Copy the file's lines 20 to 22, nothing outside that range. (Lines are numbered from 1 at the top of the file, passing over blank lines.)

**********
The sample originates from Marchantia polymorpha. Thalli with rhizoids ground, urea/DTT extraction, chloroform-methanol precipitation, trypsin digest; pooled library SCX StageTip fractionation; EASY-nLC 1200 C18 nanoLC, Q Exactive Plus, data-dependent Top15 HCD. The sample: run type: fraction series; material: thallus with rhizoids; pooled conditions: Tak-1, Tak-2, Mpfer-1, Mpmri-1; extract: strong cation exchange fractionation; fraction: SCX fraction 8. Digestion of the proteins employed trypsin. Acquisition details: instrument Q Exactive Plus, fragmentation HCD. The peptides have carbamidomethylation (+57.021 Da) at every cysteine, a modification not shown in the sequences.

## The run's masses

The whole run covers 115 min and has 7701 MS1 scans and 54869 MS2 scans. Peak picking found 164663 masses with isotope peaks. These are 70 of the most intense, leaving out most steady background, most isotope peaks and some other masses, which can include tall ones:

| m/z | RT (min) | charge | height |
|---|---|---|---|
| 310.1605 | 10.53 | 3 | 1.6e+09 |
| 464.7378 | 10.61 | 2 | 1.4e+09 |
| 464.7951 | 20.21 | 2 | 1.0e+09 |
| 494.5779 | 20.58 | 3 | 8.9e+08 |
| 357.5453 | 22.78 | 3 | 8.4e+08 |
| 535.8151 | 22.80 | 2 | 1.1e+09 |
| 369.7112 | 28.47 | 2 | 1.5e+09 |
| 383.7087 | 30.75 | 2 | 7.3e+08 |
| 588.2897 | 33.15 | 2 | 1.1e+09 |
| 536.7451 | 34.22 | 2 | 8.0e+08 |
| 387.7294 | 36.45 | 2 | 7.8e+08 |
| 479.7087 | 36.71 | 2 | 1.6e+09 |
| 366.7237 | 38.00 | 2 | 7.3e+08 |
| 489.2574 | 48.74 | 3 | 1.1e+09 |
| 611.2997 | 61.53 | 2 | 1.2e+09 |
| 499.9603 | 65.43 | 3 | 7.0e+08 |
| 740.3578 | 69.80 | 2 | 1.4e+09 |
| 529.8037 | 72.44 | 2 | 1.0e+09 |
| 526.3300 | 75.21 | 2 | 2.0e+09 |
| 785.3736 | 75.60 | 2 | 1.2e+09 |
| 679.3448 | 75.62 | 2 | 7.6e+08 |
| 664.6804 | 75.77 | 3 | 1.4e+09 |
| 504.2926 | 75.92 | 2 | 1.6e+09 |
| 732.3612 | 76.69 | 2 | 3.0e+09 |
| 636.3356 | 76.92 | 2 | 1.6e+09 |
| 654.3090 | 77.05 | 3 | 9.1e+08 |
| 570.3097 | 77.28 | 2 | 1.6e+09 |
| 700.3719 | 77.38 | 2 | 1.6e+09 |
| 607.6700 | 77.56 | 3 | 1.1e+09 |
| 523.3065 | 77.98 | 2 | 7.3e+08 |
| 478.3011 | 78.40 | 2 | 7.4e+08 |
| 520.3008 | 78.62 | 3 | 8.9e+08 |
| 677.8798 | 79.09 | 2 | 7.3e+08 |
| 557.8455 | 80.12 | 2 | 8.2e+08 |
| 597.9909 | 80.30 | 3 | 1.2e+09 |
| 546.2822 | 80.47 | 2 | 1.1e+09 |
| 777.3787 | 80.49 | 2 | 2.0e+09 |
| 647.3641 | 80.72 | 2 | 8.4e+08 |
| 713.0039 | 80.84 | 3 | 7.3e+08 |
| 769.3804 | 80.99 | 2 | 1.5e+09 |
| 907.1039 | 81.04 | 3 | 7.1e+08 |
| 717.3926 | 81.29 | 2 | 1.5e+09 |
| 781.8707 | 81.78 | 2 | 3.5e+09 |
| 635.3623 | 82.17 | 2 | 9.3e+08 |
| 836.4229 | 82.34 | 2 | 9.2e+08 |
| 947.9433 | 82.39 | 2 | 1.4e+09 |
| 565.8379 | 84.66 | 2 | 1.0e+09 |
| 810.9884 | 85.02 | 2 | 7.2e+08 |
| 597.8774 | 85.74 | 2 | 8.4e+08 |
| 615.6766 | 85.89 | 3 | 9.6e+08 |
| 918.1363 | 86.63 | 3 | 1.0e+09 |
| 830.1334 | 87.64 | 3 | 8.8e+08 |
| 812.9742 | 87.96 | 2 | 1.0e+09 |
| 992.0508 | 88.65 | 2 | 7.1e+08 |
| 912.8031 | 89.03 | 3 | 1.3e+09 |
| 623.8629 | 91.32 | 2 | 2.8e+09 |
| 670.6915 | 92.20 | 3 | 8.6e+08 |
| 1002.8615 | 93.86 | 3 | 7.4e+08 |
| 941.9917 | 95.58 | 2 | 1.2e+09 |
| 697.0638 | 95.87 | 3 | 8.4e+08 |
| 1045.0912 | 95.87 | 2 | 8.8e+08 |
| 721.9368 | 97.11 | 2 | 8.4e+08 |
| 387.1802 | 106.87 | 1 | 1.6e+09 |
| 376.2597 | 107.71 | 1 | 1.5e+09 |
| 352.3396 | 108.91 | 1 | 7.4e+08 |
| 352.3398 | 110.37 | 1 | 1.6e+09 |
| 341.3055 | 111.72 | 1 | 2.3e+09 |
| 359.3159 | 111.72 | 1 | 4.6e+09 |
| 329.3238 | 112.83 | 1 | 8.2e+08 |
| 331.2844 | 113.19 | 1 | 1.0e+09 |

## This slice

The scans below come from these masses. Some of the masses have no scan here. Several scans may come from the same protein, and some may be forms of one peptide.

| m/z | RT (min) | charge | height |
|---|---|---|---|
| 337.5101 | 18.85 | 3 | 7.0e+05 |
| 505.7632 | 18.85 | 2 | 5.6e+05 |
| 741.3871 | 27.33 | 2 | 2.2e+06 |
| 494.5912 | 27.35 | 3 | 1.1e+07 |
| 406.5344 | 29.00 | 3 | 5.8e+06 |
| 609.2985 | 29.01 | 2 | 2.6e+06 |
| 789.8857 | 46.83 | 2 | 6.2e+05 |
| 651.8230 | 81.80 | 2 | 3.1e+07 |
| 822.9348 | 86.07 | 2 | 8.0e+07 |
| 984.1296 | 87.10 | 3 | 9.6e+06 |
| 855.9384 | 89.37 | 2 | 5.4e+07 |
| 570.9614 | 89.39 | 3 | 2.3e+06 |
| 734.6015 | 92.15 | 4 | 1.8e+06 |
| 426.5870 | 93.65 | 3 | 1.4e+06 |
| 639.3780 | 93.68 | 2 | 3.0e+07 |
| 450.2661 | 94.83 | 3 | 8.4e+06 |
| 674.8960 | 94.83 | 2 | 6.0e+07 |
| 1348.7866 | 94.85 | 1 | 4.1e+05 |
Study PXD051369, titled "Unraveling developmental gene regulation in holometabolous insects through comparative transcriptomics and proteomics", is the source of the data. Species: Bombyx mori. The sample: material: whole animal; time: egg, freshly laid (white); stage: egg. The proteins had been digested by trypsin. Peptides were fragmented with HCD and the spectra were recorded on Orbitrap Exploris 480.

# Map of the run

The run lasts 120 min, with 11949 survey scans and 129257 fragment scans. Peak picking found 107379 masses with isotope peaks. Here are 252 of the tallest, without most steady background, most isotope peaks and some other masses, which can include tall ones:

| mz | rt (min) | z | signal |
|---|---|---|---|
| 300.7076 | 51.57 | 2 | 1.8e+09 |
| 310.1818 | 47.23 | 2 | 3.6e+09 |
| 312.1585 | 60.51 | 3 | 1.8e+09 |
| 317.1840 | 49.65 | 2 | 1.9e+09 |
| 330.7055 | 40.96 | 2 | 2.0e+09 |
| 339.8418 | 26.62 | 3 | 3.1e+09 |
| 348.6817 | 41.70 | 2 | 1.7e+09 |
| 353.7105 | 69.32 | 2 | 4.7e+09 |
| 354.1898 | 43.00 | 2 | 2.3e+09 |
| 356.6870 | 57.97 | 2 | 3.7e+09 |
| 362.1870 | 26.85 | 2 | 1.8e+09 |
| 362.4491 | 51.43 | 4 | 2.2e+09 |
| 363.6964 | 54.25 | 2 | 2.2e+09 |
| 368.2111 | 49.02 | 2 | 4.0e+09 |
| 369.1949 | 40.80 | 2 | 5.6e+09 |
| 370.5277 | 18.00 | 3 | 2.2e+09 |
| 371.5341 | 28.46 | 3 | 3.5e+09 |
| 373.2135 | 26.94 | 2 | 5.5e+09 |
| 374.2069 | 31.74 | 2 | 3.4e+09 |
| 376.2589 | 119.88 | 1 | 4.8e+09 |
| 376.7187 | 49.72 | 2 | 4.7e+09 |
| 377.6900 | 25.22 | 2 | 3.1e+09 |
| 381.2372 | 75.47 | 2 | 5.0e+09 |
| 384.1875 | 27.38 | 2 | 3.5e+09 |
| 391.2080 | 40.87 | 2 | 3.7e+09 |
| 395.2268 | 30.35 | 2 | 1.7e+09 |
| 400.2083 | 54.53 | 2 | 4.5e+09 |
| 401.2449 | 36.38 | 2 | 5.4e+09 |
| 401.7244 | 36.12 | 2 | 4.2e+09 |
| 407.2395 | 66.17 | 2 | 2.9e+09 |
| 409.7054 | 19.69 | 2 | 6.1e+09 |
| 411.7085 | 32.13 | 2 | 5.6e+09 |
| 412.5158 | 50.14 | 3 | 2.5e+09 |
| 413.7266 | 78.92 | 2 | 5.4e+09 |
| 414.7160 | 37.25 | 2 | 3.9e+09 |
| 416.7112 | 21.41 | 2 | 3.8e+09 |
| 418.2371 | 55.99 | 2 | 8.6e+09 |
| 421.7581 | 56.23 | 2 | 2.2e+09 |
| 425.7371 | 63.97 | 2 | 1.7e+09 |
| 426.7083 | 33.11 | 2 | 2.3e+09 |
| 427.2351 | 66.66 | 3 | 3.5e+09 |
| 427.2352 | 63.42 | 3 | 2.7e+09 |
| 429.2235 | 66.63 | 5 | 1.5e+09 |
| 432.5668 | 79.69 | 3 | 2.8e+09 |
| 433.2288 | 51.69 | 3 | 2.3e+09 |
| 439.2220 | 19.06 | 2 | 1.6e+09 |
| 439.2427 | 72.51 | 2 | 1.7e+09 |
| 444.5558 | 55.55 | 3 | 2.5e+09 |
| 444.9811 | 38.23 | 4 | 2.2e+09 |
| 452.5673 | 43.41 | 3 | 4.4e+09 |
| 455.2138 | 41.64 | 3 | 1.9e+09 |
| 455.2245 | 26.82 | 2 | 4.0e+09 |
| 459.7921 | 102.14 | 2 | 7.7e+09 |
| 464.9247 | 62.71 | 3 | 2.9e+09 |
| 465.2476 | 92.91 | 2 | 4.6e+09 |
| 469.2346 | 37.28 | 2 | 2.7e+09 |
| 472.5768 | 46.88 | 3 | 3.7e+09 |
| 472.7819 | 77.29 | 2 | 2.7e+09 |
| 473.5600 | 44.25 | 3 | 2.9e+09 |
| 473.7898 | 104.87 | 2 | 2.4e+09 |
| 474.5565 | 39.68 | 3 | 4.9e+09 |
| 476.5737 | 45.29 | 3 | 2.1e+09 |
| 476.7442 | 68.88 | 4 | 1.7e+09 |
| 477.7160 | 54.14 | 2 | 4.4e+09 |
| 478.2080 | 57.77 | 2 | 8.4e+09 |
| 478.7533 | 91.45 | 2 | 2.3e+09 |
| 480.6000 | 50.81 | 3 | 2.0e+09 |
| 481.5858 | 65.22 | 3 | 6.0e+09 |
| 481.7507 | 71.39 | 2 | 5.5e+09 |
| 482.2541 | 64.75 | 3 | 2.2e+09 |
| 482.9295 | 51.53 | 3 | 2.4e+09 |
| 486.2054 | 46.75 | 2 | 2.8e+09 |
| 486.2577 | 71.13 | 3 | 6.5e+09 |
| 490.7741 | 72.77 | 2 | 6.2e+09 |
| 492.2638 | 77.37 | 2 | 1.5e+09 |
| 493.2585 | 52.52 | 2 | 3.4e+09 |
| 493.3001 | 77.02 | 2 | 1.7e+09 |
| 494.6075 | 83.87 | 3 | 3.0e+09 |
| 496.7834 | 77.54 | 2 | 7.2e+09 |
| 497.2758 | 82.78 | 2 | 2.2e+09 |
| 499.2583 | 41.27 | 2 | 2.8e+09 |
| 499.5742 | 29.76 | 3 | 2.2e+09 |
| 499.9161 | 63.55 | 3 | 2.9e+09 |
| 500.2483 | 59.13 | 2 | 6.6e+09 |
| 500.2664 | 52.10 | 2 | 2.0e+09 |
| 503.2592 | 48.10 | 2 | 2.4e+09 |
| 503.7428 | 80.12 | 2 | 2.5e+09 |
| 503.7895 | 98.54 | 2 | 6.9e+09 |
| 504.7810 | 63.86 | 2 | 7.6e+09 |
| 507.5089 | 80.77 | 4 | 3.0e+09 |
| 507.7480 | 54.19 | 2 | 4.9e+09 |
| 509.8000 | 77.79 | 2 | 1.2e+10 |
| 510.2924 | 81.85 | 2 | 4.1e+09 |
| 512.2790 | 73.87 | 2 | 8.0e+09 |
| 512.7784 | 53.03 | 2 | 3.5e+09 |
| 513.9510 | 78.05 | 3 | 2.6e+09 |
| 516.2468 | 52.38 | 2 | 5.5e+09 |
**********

| 611.2997 | 61.53 | 2 | 1.2e+09 |
| 499.9603 | 65.43 | 3 | 7.0e+08 |
| 740.3578 | 69.80 | 2 | 1.4e+09 |